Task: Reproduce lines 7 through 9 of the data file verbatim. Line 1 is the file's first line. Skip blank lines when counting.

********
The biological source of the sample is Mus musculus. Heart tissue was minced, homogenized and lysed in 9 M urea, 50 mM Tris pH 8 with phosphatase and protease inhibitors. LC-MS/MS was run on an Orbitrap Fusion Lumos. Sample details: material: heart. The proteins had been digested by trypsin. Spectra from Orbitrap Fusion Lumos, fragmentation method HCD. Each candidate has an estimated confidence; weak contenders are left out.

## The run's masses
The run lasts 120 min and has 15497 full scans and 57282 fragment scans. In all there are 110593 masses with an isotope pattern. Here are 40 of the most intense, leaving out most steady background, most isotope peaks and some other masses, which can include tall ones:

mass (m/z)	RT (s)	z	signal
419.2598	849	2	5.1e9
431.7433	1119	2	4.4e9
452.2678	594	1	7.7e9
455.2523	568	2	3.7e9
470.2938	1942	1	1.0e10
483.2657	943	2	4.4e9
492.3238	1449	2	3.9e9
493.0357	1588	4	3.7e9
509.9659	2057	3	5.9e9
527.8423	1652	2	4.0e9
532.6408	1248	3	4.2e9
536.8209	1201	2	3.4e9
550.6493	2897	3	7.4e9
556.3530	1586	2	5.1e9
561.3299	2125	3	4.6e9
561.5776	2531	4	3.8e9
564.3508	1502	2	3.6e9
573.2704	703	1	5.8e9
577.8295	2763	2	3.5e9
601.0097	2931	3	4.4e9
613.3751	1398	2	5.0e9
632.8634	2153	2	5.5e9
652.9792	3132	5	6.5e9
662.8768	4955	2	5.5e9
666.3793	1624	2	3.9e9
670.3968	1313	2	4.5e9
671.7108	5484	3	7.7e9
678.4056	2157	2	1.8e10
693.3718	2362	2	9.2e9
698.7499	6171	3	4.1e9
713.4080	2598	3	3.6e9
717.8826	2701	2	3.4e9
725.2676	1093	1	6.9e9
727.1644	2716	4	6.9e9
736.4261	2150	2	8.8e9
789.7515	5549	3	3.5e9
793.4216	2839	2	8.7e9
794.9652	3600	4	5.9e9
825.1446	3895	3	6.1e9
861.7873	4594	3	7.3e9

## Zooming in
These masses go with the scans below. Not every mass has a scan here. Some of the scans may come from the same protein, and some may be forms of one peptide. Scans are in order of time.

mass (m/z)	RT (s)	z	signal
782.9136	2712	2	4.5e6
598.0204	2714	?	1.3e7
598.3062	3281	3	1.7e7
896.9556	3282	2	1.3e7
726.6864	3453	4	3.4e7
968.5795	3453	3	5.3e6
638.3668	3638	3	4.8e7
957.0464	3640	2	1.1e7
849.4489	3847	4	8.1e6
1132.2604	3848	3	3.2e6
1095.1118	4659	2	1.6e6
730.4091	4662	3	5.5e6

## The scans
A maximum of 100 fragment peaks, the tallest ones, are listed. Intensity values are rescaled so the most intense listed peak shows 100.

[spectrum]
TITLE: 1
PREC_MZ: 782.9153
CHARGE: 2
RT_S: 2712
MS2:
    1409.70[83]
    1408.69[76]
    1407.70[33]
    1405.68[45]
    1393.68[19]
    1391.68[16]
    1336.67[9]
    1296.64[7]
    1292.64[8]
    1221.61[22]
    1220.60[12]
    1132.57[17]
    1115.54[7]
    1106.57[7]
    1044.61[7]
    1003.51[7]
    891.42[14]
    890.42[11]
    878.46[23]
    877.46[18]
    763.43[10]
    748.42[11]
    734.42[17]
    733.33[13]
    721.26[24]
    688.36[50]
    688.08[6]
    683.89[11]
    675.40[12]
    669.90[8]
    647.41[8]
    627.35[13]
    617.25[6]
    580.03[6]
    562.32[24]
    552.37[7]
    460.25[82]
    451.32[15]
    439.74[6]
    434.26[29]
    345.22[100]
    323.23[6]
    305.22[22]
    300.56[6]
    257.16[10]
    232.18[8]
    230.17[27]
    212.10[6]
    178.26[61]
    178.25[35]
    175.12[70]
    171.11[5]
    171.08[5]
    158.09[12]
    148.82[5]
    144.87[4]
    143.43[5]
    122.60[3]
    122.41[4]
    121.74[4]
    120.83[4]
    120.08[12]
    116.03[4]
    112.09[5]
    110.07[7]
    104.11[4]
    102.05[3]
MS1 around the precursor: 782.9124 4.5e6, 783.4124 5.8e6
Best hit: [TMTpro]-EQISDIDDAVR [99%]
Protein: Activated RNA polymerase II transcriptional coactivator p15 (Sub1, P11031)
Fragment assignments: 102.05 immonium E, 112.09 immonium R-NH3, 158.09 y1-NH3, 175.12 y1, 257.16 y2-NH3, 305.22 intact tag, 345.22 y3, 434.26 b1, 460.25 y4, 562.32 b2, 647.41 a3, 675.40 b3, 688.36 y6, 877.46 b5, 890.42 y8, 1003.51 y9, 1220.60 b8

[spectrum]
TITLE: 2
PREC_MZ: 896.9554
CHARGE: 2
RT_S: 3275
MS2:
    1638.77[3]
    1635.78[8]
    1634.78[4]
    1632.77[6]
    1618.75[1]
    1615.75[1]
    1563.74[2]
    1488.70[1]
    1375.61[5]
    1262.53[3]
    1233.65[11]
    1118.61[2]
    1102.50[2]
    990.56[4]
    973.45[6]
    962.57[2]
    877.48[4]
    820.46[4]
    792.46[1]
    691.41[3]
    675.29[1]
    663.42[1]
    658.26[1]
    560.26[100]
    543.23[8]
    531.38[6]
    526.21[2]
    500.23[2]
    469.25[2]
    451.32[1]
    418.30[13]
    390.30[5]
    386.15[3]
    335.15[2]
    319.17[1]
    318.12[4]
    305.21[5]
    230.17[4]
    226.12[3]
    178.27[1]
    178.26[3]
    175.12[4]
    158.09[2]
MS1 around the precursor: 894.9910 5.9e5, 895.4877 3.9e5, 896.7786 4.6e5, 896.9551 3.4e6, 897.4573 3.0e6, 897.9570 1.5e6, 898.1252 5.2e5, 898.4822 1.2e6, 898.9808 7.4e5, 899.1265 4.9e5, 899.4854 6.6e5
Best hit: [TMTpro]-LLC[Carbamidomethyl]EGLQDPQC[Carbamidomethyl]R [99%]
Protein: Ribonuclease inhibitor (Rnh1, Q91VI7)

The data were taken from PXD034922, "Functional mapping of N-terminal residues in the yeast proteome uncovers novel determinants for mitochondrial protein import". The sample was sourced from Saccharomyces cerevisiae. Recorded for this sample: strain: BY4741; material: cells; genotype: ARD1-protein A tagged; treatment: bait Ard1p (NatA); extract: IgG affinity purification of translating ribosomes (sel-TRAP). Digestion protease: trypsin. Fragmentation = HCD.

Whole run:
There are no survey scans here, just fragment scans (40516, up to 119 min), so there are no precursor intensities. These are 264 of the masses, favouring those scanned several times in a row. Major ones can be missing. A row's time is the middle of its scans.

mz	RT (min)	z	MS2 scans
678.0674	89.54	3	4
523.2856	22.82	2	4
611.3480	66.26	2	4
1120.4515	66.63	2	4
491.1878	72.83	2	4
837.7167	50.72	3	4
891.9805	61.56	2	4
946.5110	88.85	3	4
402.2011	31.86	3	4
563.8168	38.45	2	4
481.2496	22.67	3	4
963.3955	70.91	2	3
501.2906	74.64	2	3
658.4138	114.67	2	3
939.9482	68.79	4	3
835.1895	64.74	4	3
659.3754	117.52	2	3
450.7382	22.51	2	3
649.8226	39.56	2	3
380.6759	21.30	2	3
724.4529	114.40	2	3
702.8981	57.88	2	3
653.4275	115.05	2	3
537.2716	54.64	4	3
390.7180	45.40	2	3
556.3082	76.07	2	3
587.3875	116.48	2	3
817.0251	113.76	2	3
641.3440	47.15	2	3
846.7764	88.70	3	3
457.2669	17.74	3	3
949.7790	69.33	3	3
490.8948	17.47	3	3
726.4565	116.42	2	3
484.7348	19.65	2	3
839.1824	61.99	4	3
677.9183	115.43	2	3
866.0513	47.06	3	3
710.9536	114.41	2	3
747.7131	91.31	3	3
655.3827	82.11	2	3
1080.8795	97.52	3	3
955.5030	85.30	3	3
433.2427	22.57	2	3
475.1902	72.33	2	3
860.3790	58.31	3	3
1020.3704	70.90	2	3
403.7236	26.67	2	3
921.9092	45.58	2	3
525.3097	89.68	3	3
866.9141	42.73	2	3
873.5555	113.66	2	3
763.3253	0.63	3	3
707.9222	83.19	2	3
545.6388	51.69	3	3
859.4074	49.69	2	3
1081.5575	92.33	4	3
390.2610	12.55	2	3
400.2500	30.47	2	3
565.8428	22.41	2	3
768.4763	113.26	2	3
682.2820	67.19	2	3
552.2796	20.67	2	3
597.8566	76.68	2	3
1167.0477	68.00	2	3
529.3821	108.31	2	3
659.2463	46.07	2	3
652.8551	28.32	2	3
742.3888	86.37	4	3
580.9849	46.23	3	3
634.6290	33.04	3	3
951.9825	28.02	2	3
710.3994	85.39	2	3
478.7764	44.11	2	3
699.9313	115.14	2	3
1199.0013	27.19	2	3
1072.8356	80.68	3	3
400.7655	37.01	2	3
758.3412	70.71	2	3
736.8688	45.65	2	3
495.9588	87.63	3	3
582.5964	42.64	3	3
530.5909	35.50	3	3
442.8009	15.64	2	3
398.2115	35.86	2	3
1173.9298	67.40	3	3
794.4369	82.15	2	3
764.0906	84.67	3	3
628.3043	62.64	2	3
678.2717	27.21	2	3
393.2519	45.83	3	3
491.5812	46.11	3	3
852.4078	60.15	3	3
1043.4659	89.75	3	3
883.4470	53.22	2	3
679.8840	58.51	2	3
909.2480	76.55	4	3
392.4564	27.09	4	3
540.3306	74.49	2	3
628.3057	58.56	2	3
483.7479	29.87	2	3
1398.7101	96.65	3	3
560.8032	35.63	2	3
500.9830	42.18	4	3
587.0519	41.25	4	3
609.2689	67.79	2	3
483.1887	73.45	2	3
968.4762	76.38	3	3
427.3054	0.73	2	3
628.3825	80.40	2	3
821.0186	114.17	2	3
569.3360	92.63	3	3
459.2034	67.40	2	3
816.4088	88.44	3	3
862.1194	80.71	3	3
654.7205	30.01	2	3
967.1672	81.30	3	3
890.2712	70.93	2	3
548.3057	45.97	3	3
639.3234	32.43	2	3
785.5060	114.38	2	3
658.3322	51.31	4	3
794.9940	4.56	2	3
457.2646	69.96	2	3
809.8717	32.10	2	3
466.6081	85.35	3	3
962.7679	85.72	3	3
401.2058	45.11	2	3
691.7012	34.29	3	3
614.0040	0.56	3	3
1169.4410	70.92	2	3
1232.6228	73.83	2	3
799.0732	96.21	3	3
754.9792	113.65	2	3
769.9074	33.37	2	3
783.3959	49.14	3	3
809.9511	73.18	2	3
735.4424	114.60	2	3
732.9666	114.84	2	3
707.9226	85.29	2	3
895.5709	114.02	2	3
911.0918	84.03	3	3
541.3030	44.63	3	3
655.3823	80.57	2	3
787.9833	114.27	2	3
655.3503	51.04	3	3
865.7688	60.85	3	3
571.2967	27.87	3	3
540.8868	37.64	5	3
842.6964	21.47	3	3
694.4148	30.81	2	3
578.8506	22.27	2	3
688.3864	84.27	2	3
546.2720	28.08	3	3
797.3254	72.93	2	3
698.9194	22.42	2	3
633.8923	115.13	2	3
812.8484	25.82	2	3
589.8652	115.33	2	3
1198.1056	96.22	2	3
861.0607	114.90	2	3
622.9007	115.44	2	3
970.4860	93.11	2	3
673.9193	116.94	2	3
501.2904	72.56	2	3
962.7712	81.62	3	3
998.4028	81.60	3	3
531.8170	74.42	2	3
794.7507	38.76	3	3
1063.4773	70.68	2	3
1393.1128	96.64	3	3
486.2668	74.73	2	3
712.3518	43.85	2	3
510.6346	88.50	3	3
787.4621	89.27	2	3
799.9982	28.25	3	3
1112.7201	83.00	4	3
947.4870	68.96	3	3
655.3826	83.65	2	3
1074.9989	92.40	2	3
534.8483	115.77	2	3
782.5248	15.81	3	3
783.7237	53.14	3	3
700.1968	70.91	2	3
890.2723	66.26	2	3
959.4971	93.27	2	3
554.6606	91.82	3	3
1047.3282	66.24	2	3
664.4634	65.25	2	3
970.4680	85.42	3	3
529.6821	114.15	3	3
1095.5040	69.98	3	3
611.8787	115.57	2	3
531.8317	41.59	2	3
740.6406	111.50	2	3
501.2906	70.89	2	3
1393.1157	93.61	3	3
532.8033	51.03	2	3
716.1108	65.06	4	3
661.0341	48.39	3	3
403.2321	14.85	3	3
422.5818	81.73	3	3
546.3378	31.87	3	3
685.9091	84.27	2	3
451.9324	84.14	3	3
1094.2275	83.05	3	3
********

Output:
452.2678	594	1	7.7e9
455.2523	568	2	3.7e9
470.2938	1942	1	1.0e10